The Dispensary restaurant in Salt Lake City will have ‘legal’ pot pies, interactive art and games for a natural high

(Al Hartmann | The Salt Lake Tribune) The "perpetual collage" is starting to take shape at The Dispensary, a new Salt Lake City restaurant that encourages customers to play and create experiences.

If The Dispensary restaurant were in a marijuana-friendly state like Oregon or Colorado, one could expect ganja guacamole or weed brownies to be on the menu.

But this new eatery is in Utah, where marijuana is against the law. So pot pies — made with all-legal ingredients — will be the signature dish.

The restaurant, in a new space at 54 W. 1700 South in Salt Lake City (next to Sweet Lake Biscuits & Limeade), is expected to open Monday, April 30, said owner David Heiblim.

Heiblim, who opened Salt Lake City’s Este Pizza in 2004 when he was just 26, had originally set April 20 as the opening date, but ran into inspection and construction delays. The 4/20 date was not random, as the number 420 is universal slang for smoking pot and April 20 is considered a holiday for the cannabis culture.

The easygoing Heiblim took the delays in stride. They just add to the anticipation for dining fans, who recently helped the owner raise $6,000 through an online crowdfunding campaign.

“I want people to come in and be curious,” Heiblim said.

Underneath the tongue-in-cheek name and the savvy marketing theme, Heiblim said there is a more serious idea to the restaurant — to promote the notion of “food as medicine.”

(Al Hartmann | The Salt Lake Tribune) David Heiblim, left, and girlfriend Annie Kent play a card game at The Dispensary. The new restaurant, which encourages customers to play and create experiences, is expected to open this week at 54 W. 1700 South, Salt Lake City.

Before dispensaries in other states became the place to buy legalized marijuana, the moniker was just another name for a pharmacy, he said.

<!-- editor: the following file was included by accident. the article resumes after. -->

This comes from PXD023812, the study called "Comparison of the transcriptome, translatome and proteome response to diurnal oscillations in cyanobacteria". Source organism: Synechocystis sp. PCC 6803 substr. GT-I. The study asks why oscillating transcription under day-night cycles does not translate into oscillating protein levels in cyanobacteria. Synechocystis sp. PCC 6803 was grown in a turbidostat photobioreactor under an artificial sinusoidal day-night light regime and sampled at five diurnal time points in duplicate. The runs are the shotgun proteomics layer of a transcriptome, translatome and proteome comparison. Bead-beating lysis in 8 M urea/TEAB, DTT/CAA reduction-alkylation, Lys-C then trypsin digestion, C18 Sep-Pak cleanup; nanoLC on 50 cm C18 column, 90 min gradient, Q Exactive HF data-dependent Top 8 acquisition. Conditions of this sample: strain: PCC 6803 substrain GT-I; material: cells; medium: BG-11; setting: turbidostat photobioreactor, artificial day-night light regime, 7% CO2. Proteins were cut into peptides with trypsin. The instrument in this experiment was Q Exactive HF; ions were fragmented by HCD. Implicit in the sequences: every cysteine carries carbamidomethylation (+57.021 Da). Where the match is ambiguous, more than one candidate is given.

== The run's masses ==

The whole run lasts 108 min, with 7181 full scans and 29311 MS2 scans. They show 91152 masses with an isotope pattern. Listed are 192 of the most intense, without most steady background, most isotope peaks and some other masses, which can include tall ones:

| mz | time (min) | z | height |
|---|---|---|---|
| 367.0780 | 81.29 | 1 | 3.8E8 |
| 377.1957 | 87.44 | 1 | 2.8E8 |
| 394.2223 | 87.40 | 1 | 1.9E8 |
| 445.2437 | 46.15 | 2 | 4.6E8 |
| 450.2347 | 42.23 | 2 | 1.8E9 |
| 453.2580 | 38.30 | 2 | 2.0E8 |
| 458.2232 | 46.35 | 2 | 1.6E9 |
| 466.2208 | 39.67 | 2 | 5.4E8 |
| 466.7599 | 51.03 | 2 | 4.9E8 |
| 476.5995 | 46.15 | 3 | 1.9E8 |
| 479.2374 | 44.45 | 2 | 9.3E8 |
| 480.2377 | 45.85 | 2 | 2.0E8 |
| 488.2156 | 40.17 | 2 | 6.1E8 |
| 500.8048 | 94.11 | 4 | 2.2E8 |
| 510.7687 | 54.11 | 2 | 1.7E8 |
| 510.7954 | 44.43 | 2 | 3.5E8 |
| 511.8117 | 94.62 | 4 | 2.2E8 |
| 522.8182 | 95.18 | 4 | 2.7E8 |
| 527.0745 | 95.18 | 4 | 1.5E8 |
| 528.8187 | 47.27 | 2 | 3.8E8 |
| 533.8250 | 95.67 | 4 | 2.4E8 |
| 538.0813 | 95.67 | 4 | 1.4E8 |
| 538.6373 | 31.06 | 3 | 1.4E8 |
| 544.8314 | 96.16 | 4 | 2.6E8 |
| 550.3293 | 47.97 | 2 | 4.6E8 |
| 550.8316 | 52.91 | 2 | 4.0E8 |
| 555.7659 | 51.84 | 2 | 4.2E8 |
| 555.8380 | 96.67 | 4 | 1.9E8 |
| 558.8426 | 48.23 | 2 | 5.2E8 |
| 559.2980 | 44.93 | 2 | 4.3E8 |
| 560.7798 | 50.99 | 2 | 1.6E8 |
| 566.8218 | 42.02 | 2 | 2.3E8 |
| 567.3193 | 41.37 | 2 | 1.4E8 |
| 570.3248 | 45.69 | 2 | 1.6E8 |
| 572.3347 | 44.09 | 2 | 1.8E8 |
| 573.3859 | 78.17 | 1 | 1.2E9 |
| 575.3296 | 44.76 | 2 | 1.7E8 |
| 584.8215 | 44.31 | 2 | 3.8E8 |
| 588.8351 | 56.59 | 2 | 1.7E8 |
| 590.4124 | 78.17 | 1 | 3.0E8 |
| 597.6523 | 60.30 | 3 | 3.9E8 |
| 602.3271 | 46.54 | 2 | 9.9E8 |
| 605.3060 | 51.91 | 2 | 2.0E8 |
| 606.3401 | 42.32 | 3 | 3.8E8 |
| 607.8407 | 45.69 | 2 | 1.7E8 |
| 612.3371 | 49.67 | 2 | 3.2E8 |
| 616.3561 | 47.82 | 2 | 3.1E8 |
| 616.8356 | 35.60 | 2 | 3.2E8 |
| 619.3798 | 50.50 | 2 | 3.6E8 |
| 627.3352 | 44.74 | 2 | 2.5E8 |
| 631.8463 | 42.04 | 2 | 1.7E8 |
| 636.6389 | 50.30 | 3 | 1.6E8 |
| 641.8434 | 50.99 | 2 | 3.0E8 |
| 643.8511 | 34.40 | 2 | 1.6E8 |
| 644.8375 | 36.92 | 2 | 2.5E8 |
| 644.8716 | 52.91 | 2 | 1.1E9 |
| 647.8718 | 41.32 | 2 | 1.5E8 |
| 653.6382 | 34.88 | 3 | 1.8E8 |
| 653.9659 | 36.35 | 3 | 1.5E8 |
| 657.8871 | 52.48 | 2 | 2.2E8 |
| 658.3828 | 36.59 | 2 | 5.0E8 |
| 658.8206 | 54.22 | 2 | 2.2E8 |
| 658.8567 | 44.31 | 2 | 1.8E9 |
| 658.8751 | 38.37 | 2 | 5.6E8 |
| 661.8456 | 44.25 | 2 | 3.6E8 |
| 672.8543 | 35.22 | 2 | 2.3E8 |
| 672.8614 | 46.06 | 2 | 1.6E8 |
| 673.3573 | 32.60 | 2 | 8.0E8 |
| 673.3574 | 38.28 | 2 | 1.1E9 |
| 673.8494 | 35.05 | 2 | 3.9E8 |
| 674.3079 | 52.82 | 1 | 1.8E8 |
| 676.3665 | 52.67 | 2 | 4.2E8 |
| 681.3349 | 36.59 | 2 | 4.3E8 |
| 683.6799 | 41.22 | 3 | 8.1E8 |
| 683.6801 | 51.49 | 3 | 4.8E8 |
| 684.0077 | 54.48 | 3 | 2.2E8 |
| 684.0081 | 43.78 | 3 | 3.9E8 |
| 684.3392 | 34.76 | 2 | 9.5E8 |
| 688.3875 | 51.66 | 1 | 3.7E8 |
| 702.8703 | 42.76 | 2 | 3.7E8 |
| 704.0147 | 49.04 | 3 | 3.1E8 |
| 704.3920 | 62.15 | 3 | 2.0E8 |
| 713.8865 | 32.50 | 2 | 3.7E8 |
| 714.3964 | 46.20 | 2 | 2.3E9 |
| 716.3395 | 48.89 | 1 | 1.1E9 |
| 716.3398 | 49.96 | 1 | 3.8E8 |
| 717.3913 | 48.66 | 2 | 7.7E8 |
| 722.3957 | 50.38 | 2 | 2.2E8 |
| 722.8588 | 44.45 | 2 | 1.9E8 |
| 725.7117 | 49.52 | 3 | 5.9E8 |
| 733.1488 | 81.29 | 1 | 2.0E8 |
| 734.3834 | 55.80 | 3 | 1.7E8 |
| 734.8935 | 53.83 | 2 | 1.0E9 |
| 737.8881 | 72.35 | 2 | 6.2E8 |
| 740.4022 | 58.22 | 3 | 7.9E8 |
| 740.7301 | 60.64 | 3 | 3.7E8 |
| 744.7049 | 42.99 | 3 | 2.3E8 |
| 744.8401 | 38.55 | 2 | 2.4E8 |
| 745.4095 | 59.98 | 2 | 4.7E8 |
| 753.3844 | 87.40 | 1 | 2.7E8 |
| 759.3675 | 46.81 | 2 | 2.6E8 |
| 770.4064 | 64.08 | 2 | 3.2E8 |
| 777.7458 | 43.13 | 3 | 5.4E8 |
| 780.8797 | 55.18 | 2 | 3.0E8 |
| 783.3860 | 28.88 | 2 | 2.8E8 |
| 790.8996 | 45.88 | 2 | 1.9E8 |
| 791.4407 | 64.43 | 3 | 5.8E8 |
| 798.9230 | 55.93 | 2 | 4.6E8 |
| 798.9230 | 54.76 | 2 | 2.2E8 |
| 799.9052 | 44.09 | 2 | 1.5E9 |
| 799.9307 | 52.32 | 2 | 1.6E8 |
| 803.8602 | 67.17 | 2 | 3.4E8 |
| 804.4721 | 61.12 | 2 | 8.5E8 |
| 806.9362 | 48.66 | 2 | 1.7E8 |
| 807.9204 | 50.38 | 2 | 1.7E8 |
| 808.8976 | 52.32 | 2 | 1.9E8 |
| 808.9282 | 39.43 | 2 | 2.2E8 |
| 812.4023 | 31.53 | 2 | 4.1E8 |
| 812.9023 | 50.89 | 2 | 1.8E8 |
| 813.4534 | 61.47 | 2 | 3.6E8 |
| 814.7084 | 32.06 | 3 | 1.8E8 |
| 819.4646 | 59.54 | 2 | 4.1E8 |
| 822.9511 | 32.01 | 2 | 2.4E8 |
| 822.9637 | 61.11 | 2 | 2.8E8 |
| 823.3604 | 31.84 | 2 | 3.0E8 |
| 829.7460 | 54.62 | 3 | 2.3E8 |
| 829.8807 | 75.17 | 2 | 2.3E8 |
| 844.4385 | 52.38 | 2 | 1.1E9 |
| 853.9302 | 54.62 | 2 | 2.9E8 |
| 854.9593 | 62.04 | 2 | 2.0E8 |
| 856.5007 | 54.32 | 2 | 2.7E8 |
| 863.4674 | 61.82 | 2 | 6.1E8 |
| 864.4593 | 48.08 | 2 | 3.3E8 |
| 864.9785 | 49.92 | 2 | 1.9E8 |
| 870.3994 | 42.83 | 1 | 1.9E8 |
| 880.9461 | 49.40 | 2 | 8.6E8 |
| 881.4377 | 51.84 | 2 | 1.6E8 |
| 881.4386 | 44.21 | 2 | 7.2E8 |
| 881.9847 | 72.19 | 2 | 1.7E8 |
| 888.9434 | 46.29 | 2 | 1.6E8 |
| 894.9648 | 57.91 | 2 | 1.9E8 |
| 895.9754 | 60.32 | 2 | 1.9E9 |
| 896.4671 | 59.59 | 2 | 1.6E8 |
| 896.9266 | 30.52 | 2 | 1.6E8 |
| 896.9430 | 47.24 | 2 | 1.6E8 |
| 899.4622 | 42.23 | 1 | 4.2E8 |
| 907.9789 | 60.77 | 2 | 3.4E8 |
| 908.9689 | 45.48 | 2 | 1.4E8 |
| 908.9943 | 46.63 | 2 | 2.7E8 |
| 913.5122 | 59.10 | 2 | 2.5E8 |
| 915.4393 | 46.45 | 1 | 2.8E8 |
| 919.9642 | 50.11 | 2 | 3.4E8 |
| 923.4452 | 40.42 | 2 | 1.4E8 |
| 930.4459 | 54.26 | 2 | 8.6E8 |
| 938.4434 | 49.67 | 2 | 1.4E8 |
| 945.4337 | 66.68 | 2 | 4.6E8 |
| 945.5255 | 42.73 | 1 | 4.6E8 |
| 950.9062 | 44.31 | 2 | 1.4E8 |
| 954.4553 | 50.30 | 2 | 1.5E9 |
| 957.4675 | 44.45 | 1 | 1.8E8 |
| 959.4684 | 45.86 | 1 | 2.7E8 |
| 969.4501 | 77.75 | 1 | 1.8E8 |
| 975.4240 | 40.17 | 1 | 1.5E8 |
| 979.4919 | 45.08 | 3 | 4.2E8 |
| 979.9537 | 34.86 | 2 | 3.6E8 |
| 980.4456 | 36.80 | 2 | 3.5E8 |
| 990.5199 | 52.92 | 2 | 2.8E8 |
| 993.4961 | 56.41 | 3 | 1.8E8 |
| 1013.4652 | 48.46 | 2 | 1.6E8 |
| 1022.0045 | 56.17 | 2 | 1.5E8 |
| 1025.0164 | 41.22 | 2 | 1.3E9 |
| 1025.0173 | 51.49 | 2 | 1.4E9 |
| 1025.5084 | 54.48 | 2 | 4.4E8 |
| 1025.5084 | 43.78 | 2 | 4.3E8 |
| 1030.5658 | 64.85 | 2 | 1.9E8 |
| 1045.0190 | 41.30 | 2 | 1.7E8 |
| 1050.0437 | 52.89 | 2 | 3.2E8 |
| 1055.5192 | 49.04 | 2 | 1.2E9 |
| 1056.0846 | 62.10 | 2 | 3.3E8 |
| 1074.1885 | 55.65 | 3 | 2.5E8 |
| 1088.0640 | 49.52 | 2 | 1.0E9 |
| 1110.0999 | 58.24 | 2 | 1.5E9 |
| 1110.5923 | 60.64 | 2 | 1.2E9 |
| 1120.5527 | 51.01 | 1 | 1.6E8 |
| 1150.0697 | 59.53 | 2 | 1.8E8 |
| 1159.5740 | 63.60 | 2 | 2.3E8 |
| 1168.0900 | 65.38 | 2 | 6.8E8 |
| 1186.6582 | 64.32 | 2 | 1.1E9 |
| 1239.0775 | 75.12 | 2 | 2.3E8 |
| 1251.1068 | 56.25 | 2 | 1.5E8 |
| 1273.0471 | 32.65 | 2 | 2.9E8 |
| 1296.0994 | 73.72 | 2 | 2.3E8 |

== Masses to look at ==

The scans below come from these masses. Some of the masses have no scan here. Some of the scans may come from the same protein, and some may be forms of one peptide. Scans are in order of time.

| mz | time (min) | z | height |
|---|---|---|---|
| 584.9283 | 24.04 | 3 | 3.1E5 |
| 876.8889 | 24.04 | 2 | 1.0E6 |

The Dispensary restaurant will use as many good-for-you ingredients as possible, like organic meats, seasonal fruits and vegetables, and eggs, jams and baked goods produced in Utah. Served in ramekins, the pot pies will be topped with puff pastry or a fried egg. (A non-gluten option also is available.)

The restaurant is even set up like a pharmacy: Order at the first window, pick up at the second — and, if you return your dirty dishes to the third window, you’ll be rewarded with a treat.

There will always be four pot pie options: chicken, vegetable, a seasonal offering and a pie made with the help of another Utah restaurant. Salt Lake City tapas restaurant Finca has created the first collaboration pot pie for the opening. Prices range from $8 to $16.

Sides, like sautéed greens, taro chips and fennel slaw, as well as cookies, brownies and other sweet edibles made by local bakeries, also will be available.

The restaurant will open Monday through Friday at 11:30 a.m. and will close when the food runs out, said Heiblim, who hopes to avoid food waste by limiting the amount of food made each day.

After the restaurant closes, Heiblim says the space will be available for community groups to use for meetings or rent for events.

Heiblim has stepped away from the day-to-day operations of Este Pizza — and its sister eatery Este Deli — and now just owns the licensing company for the two businesses. The move “decreased my income,” he joked, but also gave him the time to work on The Dispensary.

The concept has evolved over several years and Heiblim even wrote a personal “manifesto” that helped him turn his thoughts into reality.

(Al Hartmann | The Salt Lake Tribune) David Heiblim, owner of The Dispensary, shows one of the interactive games at the soon-to-open Salt Lake City restaurant.

Healthy eating, personal interactions and helping adults “relearn” how to play and have fun are themes he has incorporated into the restaurant through communal tables and artwork that customers can play with or add to.

Make a design with the interchangeable colored blocks on the west wall; cut a picture from the stack of magazines and Mod Podge it to the perpetual collage; or bring a favorite poem or picture and place it behind an illuminated one-way mirror.

Heiblim is thinking of other ways to create more human interactions — and fun.

Don’t be surprised, he said, if the place breaks into a dance party at lunch, or a server asks you to answer a question about your favorite childhood memory or your most embarrassing moment before you get your food.

The goal, Heiblim said, is to have customers “leave happier than when they came in.”

That’s a natural high that’s already legal in Utah.